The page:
Spinnerbaits are great in that they can be fished vertically. They can be cast next to a good looking log and allowed to sink straight down into the zone where you think a Murray cod might be holding. They can be retrieved really slowly along the bottom in amongst the thick structure, or they can be worked shallow. Spinnerbaits are a very versatile lure and can be fished in any depth of water. Best of all, Murray cod love them!
Surface lures are my favourite. There's nothing I love more during the summer months than to walk along the banks of my local waterways casting surface lures into the most snag-infested sections of river where most deep diving lures would probably either die of fright or get lost!
The hook-up rate with surface lures is not as great as it is with diving lures or spinnerbaits, however surface fishing for Murray cod is more about the 'boof' than actually catching the fish.
The boof of a surface feeding Murray cod is quite explosive, and even the smaller Murray cod tend to give anglers a fright, especially when the boof is close to the angler's feet.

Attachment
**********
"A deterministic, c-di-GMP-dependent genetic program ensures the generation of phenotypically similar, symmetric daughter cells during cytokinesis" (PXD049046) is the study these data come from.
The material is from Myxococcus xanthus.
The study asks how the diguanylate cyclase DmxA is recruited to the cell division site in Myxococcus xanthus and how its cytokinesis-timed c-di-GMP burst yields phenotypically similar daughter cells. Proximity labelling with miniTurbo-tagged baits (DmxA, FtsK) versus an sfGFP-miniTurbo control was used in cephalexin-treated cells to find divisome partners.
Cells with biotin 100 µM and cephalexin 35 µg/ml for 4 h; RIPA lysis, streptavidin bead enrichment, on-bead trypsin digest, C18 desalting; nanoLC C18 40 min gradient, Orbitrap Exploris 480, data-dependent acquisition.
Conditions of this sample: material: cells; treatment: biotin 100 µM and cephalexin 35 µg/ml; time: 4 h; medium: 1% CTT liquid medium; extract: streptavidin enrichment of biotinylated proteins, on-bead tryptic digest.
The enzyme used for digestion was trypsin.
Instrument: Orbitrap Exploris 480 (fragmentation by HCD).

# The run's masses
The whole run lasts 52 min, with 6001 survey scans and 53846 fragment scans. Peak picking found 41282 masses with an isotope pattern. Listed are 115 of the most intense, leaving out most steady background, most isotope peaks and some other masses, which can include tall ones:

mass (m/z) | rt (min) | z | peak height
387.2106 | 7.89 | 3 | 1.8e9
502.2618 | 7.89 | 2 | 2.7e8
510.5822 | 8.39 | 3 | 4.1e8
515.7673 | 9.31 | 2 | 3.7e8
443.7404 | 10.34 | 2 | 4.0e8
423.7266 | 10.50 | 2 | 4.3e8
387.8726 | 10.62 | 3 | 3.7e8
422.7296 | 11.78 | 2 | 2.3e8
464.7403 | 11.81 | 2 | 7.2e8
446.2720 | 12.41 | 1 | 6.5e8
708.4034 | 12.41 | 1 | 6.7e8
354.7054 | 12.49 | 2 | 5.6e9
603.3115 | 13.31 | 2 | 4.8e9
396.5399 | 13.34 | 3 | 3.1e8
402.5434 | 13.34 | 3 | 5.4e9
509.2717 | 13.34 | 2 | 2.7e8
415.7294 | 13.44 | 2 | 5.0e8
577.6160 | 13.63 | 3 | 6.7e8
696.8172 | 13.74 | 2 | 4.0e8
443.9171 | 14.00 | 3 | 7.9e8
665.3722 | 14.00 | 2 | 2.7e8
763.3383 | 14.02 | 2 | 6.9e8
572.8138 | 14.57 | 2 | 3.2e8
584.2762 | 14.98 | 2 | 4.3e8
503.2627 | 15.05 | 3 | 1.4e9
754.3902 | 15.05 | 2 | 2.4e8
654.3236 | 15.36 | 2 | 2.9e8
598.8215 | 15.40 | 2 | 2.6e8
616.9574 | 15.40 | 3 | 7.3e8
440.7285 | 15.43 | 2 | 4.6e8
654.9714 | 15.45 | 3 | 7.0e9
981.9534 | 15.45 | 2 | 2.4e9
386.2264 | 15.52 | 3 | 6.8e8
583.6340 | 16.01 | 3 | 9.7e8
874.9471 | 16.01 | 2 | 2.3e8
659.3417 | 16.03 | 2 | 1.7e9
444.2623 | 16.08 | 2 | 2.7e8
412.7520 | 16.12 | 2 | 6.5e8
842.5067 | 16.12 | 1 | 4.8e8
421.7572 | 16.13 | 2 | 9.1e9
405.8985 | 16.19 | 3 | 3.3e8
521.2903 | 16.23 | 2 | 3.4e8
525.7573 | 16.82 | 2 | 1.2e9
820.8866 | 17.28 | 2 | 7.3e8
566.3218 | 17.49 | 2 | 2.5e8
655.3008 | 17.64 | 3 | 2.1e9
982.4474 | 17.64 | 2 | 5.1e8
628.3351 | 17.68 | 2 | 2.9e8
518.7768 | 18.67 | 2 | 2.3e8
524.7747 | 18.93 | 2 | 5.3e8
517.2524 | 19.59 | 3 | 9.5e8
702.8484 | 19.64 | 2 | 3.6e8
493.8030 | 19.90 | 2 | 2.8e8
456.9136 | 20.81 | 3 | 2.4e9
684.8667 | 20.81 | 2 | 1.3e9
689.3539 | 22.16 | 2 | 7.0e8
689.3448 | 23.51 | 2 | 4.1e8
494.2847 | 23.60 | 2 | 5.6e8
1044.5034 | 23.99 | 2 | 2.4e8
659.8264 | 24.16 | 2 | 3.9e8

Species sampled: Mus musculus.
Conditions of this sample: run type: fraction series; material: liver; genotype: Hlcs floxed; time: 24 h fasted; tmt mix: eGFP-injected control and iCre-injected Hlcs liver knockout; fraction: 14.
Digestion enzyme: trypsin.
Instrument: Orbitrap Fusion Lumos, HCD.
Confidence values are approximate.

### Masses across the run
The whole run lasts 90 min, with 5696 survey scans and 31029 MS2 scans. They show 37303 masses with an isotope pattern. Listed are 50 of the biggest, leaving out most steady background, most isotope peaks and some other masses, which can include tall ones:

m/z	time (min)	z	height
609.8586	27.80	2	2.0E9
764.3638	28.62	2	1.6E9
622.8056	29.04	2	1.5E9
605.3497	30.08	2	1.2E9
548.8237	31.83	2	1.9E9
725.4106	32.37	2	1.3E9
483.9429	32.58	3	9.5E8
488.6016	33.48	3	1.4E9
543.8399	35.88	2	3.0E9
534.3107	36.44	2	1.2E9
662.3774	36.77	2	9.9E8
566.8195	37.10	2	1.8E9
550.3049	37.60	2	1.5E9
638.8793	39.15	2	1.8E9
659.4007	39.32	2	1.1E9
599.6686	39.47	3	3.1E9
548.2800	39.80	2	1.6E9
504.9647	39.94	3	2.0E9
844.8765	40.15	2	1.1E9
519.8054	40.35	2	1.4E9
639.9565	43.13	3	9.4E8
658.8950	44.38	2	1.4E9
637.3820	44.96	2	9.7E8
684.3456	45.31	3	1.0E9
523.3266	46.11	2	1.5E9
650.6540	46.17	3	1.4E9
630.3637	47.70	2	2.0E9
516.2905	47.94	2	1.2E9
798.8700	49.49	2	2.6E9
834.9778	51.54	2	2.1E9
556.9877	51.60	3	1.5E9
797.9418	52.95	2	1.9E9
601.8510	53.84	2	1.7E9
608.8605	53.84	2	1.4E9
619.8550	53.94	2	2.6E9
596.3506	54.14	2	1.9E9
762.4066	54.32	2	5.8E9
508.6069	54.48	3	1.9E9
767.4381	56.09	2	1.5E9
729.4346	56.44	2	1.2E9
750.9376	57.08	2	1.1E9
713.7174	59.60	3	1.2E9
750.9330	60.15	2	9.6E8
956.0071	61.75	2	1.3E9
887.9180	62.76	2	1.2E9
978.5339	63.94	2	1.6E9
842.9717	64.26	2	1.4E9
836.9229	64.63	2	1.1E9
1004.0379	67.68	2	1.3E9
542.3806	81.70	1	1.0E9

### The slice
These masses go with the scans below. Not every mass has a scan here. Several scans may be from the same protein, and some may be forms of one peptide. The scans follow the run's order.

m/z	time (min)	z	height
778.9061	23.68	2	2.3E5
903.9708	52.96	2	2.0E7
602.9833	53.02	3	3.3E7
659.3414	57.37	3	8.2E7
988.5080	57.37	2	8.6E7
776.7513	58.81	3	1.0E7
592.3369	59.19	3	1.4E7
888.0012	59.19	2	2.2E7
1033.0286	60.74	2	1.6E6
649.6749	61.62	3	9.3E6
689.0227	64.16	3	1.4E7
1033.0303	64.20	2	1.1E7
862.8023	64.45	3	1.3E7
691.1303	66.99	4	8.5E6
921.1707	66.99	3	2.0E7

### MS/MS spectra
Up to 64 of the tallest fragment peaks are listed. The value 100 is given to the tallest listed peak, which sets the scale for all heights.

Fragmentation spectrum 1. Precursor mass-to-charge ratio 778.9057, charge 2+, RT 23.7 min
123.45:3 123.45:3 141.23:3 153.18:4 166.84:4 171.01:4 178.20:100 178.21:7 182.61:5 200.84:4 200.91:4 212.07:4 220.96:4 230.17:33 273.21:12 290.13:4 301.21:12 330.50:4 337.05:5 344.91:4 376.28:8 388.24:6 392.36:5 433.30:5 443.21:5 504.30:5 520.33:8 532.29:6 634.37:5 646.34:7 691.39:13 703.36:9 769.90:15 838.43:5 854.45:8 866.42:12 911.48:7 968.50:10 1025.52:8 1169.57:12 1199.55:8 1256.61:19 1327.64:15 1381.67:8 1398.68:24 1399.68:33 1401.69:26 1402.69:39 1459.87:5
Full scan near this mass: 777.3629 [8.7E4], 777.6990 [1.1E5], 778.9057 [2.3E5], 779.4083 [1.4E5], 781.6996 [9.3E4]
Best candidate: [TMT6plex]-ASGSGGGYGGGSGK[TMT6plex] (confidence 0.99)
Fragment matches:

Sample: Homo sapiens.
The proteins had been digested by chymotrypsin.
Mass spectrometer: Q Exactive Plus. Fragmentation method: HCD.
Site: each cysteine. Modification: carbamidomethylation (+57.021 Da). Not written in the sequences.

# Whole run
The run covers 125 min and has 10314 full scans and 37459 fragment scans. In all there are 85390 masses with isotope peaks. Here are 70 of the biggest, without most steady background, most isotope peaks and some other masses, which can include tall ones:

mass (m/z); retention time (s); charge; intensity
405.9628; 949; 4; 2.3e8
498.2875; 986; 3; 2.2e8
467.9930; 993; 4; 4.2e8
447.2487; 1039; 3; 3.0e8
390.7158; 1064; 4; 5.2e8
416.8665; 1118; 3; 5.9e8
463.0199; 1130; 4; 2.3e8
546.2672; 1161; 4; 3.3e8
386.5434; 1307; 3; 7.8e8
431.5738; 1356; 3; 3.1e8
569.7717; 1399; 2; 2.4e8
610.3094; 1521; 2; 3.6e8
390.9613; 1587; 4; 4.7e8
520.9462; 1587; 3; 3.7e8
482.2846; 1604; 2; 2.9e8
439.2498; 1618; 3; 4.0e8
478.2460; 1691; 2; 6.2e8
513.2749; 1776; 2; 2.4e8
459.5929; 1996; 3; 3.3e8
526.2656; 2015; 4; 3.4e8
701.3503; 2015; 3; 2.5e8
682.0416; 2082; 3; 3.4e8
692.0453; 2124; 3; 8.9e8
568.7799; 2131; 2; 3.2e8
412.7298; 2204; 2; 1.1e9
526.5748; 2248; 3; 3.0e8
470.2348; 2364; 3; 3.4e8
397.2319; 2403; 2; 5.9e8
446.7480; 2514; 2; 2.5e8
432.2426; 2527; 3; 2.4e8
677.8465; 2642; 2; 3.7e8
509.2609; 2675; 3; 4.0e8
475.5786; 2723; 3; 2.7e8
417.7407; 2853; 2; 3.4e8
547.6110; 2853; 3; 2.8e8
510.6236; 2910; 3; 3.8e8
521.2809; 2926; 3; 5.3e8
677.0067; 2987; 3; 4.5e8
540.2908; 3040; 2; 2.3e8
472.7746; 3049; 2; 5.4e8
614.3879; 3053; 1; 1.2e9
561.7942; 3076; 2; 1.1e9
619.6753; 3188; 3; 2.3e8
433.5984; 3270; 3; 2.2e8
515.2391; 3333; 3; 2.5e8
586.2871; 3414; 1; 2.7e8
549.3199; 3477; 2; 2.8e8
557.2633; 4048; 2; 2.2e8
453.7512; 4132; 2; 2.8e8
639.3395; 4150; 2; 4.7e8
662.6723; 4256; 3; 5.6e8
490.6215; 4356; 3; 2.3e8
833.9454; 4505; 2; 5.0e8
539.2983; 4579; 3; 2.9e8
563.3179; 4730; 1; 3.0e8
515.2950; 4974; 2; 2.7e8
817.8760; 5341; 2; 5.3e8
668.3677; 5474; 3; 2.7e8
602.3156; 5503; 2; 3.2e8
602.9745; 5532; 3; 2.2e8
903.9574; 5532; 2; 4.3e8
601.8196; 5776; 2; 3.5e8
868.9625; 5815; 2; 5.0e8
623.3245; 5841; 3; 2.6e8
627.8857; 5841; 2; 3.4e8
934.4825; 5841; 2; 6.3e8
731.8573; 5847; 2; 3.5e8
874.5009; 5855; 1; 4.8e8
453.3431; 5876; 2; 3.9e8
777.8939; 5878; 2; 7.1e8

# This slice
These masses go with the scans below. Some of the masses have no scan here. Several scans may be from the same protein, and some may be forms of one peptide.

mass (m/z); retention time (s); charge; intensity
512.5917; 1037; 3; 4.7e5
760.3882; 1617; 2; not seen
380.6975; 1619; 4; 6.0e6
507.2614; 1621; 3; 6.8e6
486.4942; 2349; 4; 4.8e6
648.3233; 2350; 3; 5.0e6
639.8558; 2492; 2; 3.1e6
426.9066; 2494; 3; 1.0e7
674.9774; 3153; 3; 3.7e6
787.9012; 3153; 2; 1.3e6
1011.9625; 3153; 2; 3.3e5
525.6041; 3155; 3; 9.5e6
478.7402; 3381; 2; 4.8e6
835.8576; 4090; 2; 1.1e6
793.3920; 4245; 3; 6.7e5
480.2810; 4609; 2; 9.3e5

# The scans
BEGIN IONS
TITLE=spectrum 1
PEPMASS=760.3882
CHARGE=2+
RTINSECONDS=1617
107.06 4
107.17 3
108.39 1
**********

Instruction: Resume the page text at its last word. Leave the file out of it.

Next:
Lure losses are much less frequent when fishing with surface lures, as the lures do not dive, meaning they do not often get snagged. Occasionally they will get snagged on something just under the surface that may not be visible when making the cast, and a few find their way up into overhanging gum trees occasionally, but on the whole surface lures tend to live a much longer life in your tackle box than spinnerbaits and deep diving lures.
Most Murray cod surface lures swim across the surface making a plopping sound as they swim. Their retrieve speed can be varied and they can even be paused in one spot with a few twitches of the rod tip, sending out rings around the lure to attract a Murray cod's attention.